We have our PBIX file opened (1). Our Excel is also opened. We click on button in the ribbon (2) and new pivot table is added to active sheet (4). This pivot table is connected to our PBIX file. Now we can easily create pivot table by using data from Power BI Desktop.
After closing Power BI Desktop, our pivot table will be non interactive. We can open PBIX file again, but this time Power BI Desktop will have some other credentials. This mean that our pivot table will still be non interactive. We have to click on button (3) “Reconnect” to establish connection again. Now we can use our pivot again.
This post will not explain how to create buttons (2,3). It will only explain VBA code needed to achieve described functionality. Code is simple, so it will work with only one PBIX file. Name of that file is hardcoded. This code has no error handling.
Structure of code
On the top we have two procedures “subCreateNewPivot” (1) and “subReconnect” (2). Beside them we have two groups of functions. “Red Orange” group is used to provide credentials of our PBIX file. “Green” group is used to create pivot table. “subCreateNewPivot” is using both groups, but “subReconnect” is using only the “red orange” one.
As explained in one of previous posts, each time Power BI Desktop is opened, it has different credentials and it writes them into location:
C:\Users\<Username>\AppData\Local\Microsoft\Power BI Desktop\AnalysisServicesWorkspaces (1)
That location has several subfolders (2), each for any of opened Power BI Desktop files. Sometimes there are subfolders that belong to already closed PBIX files, but this subfolders are incomplete and they will be deleted automatically after some time. Inside those subfolders there are two important files. File (3) has name of database in its name ( 601ae6aa-a3c6-4abb-8833-2253863854e4 ). File (4) is ordinary TXT file and it has port number of Power BI Desktop server as its only content.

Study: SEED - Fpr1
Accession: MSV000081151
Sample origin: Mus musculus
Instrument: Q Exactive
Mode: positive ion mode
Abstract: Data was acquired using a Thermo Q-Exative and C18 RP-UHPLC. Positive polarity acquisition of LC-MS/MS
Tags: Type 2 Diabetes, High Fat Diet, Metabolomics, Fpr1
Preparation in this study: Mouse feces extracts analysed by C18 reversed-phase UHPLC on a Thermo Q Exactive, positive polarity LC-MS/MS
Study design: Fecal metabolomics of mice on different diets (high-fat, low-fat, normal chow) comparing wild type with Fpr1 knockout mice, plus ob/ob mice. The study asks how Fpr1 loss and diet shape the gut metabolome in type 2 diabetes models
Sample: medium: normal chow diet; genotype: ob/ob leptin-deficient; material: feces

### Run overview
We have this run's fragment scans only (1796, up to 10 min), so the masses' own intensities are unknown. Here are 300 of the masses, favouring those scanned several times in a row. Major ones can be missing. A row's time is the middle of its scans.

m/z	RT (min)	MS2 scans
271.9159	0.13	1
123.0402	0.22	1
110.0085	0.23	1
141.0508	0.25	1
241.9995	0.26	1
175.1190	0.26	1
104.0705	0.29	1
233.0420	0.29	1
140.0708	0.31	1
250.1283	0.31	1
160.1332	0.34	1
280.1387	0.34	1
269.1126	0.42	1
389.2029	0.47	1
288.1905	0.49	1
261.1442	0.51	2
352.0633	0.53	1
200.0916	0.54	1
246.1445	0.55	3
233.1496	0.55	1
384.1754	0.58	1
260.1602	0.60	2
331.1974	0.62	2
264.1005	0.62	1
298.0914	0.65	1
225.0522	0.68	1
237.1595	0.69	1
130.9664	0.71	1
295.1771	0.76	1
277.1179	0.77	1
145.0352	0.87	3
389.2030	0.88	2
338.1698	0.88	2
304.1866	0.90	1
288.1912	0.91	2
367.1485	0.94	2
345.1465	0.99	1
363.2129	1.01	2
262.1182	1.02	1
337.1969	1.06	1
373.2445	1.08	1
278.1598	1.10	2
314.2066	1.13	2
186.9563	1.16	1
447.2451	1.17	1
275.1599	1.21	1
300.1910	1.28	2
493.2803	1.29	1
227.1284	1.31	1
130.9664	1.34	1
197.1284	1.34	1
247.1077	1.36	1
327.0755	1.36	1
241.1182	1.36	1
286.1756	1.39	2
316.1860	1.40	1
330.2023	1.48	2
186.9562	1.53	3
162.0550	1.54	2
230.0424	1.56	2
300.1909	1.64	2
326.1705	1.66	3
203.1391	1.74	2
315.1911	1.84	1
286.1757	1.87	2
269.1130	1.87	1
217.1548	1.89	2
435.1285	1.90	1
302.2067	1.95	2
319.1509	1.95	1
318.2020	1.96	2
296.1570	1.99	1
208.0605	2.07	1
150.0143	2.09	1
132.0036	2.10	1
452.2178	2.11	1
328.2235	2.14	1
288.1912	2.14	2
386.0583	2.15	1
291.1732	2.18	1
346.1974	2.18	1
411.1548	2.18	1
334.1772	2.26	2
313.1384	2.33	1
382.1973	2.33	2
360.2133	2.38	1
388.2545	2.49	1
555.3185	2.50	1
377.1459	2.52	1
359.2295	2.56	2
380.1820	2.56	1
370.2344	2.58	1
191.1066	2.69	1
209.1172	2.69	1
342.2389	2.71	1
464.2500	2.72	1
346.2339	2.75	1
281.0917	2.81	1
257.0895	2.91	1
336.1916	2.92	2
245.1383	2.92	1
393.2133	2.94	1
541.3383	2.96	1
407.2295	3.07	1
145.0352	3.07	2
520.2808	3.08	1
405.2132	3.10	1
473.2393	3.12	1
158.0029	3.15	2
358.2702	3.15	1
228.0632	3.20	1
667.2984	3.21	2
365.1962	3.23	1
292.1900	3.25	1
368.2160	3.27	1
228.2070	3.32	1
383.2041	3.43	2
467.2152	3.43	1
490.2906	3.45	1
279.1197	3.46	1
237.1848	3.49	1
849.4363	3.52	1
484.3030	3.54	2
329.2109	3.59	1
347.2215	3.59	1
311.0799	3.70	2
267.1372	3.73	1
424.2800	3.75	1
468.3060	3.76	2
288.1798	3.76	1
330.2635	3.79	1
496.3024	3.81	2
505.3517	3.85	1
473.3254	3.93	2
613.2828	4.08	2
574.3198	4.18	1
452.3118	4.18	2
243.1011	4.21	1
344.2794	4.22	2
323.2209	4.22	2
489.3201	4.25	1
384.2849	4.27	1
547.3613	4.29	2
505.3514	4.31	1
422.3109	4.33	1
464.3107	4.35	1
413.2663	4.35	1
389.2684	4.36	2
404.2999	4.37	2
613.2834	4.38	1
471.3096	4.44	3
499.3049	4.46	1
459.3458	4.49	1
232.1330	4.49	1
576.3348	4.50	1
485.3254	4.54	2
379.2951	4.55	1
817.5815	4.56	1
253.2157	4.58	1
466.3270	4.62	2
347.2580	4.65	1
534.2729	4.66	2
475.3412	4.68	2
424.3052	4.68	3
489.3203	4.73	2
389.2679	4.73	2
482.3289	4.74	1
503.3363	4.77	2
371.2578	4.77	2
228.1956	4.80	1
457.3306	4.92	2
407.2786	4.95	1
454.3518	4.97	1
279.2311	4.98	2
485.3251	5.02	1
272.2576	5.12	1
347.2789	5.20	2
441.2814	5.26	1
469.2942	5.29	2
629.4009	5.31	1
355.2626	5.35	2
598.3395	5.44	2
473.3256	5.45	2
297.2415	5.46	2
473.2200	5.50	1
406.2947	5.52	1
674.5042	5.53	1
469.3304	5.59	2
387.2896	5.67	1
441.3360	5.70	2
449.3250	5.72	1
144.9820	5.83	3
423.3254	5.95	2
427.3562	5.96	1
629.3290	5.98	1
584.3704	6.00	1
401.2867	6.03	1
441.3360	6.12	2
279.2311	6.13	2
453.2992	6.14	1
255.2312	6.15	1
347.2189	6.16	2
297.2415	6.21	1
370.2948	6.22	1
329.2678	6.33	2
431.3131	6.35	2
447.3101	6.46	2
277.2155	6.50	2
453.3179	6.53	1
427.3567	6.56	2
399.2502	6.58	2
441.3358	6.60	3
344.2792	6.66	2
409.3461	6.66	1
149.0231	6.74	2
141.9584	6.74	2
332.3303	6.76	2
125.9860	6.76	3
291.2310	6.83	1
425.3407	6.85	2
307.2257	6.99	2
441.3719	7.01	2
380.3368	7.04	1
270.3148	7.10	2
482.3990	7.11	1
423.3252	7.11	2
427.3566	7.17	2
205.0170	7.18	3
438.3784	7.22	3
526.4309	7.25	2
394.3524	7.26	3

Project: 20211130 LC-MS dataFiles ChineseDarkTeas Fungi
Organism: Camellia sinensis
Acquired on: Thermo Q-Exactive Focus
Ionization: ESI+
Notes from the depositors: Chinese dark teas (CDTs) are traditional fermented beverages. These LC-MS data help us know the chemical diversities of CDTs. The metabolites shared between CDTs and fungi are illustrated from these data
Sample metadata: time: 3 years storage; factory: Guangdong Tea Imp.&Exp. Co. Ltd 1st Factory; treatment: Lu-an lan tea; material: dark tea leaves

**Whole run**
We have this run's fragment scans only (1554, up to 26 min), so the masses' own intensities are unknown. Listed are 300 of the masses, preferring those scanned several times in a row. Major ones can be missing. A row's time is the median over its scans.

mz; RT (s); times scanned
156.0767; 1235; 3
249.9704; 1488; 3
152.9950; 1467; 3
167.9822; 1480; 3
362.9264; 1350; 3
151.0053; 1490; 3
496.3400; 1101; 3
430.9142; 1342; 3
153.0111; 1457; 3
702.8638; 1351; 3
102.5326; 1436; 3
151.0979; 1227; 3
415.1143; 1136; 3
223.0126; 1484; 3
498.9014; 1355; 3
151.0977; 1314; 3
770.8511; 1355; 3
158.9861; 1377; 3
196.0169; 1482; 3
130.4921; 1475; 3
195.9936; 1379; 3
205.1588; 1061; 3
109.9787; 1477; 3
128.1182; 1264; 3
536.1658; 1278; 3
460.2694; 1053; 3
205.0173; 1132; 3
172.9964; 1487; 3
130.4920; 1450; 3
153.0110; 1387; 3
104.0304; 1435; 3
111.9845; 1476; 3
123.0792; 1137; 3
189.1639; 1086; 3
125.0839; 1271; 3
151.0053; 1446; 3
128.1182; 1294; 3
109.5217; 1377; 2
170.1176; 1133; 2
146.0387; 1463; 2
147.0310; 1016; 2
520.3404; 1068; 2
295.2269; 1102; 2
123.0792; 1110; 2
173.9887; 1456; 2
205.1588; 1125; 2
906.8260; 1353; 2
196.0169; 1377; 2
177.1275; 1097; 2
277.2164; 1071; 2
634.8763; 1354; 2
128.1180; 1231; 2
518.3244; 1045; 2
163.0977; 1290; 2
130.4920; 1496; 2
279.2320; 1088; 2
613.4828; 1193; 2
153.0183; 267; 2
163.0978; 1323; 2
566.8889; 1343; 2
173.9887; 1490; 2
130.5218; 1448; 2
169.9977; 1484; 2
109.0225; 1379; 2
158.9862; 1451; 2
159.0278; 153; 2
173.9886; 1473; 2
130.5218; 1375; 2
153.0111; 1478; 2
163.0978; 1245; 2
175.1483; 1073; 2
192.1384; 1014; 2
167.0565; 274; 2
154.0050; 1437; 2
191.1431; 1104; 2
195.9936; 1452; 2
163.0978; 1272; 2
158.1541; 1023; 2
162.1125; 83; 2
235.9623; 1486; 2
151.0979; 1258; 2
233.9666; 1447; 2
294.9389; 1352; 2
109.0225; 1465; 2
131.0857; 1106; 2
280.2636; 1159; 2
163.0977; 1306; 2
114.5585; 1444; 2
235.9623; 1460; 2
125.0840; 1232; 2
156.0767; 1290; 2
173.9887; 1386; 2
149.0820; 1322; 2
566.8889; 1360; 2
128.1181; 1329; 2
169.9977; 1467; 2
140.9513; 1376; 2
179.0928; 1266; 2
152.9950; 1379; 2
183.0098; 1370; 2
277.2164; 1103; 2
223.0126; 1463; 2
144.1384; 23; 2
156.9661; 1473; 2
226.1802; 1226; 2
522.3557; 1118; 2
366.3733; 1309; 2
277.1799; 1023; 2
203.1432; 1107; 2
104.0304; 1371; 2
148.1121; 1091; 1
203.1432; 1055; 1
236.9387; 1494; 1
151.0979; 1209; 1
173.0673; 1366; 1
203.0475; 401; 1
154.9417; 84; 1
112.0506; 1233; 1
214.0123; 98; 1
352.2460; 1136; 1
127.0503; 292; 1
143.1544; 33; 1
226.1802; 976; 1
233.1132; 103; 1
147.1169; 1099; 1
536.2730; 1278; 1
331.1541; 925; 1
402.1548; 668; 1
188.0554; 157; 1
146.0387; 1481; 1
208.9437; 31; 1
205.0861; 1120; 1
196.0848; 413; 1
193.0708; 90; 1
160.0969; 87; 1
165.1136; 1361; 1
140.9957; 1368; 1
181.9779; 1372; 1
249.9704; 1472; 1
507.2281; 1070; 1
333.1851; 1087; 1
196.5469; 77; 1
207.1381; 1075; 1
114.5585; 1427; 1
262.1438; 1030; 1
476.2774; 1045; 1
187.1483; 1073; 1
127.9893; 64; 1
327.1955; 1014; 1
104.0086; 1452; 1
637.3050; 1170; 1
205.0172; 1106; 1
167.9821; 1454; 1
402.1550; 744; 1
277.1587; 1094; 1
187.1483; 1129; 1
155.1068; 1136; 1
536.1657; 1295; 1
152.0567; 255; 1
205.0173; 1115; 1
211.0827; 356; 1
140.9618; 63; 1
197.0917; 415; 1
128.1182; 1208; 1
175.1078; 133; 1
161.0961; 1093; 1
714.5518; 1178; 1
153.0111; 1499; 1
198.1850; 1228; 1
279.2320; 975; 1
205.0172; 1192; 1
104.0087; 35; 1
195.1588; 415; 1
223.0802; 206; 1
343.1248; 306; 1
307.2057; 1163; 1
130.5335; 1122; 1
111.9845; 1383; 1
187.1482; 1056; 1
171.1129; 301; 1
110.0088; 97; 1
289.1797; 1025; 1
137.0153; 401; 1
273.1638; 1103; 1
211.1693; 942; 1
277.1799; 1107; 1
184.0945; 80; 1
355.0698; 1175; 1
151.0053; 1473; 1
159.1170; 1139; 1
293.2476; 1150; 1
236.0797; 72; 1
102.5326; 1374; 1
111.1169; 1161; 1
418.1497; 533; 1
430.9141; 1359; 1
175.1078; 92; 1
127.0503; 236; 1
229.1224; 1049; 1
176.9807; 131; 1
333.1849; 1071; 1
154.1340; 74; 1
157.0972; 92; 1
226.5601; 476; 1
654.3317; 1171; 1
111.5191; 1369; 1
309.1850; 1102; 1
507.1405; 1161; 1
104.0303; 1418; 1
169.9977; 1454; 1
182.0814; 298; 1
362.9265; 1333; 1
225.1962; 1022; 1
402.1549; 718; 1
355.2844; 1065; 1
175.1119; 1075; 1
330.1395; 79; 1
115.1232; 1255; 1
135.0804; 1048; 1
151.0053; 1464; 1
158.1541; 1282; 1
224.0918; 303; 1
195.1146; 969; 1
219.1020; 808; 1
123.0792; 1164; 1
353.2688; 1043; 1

There are two problems with this setup:
1) Credentials are changed each time Power BI Desktop is opened.
2) We don’t know which credentials belong to which opened PBIX file.
Solution is to read all available credentials with function “funcAllCredentials”. This function is using two helper functions “funcPort” and “funcDatabaseName”. Those helper functions reads values of port number and database name from computer disk. This credentials are then given to function “funcPowerBIpivotDataCredentials” which have to decide which of credentials are the ones we are looking for. We are looking for credentials of “PowerBIpivotData” file. In order to identify correct credentials we are going to read values from tables that we previously created in all of our Power BI Desktop files. Each our PBIX files has table named “NameValue” that looks like (1,2). We will use function “funcPBIXname” to read from each open PBIX file from such table. If, by using some of credentials, we read the value “PowerBIpivotData” (1) from some of the opened PBIX files, that would indicate that those are credentials we need.
Credentials are all we need for “Reconnect” functionality. Procedure “subReconnect” will look for connection that has name starting with “PowerBIpivotData”. This indicate connection that was created before, to create pivot tables. Procedure will then update this connection and its name with new credentials. After this, pivot tables will become interactive again.
Pivot table creation
“New pivot” button also needs information about credentials. This button will use those credentials to create new pivot table. Top procedure “SubCreateNewPivot” will call procedure “subNewPivot”, and that procedure will create new pivot table, by using provided credentials. First, procedure subNewPivot will chech whether connection already exists. If we previously created some pivot table, then we already have connection and we don’t have to create new one. We are using helper function “funcConnectionMissing” to check existance of such connection. If this is not true, then we will create new connection.
New connection will be used to create new pivot table. New pivot table will be created in the top left cell of user selection in the spreadsheet.
VBA code is long enough to not be shown in the text of this blog. Bellow is link for downloading Excel file that has all VBA code and buttons in its ribbon tab. PBIX files are also included.